The New York Times magazine is sponsoring an essay contest for readers to answer the question "Why is it ethical to eat meat?" "Why is it ethical to eat meat?"
The essay must be 500 word or less and sent in by April 8th. No relative of mine has gotten published in the NY Times since in 1907 when great Uncle Edwin Paulson, stationed as a teacher for missionaries in China, wrote a long article about the Dalai Lama visiting China.
As a moderate, I often make ethical decisions based on the middle
ground between extremes. I believe that there is truth in each
extreme, but as a practical matter, the middle ground seems to have
more truth for more people.
The severely conservative meat eating position is surely cannibalism.
Eating your fellow man seems to have been frowned on by most
cultures. Two exceptions arise: religious ritual manwiches; and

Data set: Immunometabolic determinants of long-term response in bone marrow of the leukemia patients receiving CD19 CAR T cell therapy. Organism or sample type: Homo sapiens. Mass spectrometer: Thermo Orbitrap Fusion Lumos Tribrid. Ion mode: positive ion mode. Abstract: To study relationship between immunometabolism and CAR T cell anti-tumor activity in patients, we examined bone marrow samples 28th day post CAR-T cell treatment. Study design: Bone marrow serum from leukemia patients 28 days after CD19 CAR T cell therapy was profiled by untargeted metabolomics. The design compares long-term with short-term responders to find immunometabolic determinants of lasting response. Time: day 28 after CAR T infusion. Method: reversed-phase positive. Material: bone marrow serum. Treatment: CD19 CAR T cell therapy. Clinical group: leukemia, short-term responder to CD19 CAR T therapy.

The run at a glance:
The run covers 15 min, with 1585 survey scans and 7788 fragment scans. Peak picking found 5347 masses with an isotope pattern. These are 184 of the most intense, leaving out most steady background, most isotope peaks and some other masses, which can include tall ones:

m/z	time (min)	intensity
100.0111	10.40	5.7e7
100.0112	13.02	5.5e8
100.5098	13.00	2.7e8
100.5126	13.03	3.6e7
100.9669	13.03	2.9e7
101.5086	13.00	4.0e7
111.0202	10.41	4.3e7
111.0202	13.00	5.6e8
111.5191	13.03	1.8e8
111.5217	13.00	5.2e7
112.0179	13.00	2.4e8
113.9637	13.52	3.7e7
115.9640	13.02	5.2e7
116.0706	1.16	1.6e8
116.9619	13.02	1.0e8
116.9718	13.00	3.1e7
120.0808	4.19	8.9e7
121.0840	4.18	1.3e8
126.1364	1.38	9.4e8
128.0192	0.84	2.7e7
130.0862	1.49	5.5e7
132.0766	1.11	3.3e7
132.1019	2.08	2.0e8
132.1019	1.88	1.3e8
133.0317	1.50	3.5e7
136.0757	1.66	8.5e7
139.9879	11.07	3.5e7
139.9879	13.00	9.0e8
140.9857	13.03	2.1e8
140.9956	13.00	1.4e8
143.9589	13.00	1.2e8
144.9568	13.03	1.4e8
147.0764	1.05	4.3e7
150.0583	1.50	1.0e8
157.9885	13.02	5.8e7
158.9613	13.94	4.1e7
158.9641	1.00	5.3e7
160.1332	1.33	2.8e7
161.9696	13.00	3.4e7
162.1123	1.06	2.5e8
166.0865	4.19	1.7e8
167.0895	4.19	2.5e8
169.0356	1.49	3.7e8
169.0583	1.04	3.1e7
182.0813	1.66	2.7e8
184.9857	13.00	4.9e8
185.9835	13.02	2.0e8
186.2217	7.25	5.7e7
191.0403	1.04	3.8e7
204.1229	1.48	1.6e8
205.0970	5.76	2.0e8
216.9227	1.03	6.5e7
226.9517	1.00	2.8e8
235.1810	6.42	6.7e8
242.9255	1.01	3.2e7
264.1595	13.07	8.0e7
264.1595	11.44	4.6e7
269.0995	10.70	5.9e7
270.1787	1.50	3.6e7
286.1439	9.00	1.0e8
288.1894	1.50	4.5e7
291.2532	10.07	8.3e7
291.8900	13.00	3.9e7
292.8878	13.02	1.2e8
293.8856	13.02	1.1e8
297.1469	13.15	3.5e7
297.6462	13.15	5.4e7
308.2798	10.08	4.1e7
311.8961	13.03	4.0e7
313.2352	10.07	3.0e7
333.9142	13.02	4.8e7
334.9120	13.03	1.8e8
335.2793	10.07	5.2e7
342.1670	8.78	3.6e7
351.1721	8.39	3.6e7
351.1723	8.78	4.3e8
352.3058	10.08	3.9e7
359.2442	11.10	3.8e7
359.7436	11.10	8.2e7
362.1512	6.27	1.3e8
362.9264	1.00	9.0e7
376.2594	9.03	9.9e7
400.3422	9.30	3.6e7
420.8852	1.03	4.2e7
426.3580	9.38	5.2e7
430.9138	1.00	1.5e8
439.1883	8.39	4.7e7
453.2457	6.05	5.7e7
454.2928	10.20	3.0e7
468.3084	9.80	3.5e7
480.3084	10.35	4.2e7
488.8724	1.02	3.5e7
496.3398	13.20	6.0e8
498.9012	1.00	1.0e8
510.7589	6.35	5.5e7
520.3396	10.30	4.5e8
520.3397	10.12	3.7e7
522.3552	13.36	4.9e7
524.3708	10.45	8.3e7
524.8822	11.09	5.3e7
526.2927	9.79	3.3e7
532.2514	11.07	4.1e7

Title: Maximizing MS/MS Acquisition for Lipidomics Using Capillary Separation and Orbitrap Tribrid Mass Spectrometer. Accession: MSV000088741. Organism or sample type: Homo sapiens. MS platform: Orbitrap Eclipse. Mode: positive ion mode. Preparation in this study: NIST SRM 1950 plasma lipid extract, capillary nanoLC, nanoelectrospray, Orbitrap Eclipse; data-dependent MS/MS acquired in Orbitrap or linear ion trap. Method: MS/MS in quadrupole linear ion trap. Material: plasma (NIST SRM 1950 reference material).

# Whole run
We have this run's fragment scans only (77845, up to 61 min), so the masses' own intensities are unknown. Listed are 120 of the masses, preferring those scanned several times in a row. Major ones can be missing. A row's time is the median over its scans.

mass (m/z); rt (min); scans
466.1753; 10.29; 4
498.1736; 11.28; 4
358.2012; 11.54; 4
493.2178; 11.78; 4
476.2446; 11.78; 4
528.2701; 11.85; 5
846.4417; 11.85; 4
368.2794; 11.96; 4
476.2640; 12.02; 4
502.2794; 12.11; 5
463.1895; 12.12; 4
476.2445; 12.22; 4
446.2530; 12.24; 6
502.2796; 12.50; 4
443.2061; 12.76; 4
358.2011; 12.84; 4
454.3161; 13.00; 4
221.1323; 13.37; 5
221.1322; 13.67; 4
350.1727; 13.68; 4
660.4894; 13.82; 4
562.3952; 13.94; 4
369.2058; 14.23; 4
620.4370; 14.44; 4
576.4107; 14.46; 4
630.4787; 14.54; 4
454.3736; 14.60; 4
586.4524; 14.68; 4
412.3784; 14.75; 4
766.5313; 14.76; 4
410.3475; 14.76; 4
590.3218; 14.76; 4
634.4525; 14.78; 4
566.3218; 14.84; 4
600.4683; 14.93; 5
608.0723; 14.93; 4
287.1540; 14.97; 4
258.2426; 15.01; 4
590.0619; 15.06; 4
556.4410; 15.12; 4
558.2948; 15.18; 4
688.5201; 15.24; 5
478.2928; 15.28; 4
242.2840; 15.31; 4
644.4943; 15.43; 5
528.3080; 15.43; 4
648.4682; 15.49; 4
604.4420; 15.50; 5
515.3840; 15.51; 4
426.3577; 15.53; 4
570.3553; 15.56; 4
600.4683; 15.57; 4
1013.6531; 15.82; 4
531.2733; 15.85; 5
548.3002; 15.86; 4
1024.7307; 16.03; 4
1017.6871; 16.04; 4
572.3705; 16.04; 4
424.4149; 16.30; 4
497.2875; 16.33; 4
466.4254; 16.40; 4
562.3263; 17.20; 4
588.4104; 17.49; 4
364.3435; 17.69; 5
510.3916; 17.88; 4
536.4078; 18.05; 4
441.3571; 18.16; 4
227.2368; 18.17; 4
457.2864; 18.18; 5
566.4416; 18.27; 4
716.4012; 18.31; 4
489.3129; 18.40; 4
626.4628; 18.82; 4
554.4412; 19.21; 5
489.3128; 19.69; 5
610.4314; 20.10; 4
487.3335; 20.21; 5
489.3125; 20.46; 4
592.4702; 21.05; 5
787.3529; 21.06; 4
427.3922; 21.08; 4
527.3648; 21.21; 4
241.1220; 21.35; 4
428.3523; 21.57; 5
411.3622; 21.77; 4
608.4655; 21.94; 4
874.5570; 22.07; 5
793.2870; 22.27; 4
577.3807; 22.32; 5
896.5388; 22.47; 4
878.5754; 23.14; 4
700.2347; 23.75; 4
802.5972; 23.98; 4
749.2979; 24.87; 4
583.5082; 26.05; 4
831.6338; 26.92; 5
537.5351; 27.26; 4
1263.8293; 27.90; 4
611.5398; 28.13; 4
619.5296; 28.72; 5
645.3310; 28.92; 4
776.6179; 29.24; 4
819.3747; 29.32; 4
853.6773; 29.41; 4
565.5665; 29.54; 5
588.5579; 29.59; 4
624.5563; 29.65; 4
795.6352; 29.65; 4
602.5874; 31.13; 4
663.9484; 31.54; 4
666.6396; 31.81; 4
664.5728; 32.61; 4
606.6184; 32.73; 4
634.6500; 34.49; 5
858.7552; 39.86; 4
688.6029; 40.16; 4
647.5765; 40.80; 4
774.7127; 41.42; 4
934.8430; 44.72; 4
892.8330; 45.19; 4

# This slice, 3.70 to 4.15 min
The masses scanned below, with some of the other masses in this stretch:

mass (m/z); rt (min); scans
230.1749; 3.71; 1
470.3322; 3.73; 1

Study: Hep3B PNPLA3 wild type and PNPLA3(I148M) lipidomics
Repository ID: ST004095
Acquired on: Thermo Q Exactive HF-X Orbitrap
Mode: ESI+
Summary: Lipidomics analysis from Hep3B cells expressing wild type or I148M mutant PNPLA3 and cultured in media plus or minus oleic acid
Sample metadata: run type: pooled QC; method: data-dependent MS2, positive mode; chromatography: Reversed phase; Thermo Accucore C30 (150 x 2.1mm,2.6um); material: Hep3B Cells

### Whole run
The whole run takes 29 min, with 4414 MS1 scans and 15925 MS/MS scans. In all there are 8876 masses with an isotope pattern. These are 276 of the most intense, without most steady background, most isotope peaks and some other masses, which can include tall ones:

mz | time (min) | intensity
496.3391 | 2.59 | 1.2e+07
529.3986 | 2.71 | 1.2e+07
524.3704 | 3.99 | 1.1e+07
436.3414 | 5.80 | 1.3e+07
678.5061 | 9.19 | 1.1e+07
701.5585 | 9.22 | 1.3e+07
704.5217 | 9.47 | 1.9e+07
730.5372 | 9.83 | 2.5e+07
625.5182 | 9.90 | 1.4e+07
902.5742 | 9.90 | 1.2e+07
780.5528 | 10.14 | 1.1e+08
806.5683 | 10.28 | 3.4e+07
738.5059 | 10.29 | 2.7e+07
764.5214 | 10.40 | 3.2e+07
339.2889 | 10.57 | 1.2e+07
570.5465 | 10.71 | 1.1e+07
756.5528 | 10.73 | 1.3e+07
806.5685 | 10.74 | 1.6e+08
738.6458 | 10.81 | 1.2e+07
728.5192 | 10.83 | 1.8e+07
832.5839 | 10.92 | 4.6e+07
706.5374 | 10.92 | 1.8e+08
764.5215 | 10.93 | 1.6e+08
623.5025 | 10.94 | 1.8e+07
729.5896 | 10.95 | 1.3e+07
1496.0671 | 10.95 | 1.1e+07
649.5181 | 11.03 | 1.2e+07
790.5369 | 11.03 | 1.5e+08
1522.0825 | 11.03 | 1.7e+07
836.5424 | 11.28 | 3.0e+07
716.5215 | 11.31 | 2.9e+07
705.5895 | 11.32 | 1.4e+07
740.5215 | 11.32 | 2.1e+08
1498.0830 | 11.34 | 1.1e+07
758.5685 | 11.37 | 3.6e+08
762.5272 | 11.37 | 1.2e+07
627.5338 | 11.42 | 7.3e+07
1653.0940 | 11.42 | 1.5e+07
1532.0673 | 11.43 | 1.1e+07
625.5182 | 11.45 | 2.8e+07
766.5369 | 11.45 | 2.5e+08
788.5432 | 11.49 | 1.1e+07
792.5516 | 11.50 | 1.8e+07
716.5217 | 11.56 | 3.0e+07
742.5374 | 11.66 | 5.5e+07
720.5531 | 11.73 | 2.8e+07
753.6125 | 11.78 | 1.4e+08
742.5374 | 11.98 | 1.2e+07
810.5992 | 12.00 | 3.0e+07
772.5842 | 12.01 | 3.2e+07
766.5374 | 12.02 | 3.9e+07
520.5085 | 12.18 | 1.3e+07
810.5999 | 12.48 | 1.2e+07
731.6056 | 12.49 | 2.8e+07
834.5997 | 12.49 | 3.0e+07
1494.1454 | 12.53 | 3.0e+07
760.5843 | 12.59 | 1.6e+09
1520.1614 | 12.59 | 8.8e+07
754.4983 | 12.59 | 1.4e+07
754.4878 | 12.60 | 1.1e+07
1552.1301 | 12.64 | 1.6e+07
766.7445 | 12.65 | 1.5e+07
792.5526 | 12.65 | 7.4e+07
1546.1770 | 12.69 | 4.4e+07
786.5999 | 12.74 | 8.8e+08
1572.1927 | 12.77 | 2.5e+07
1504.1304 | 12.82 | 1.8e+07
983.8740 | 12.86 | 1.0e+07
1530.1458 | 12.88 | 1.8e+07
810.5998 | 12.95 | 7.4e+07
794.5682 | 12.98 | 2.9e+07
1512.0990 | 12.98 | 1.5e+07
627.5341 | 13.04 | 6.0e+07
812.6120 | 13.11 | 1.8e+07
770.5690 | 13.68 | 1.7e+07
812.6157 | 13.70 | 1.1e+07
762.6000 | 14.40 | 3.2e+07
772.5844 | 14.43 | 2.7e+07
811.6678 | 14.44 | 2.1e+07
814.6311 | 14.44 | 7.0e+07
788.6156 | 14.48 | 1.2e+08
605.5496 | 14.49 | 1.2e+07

gnawing starvation pains. In extremis et religiō we dine a la
Donner, but not as a habit.
Veganites eschew any and all animal products for ethical,
environmental and health reasons. PEThics, as expounded by PETA,
sententiously steers this herd. Asceticism of this degree is an
effort too much for most.
A pragmatist will thus chose midway between eating each other and
eating nothing that breathes. Not eating each other, for me extends
to animals with my DNA inserted for xenotransplants. I think it
swinish to eat the bacon while the boar’s heart is beating within.
Meat, grilled rarely, is a delicious part of my own diet.
Omniscience, and Omnipotence is for God. Omnivorence is for man.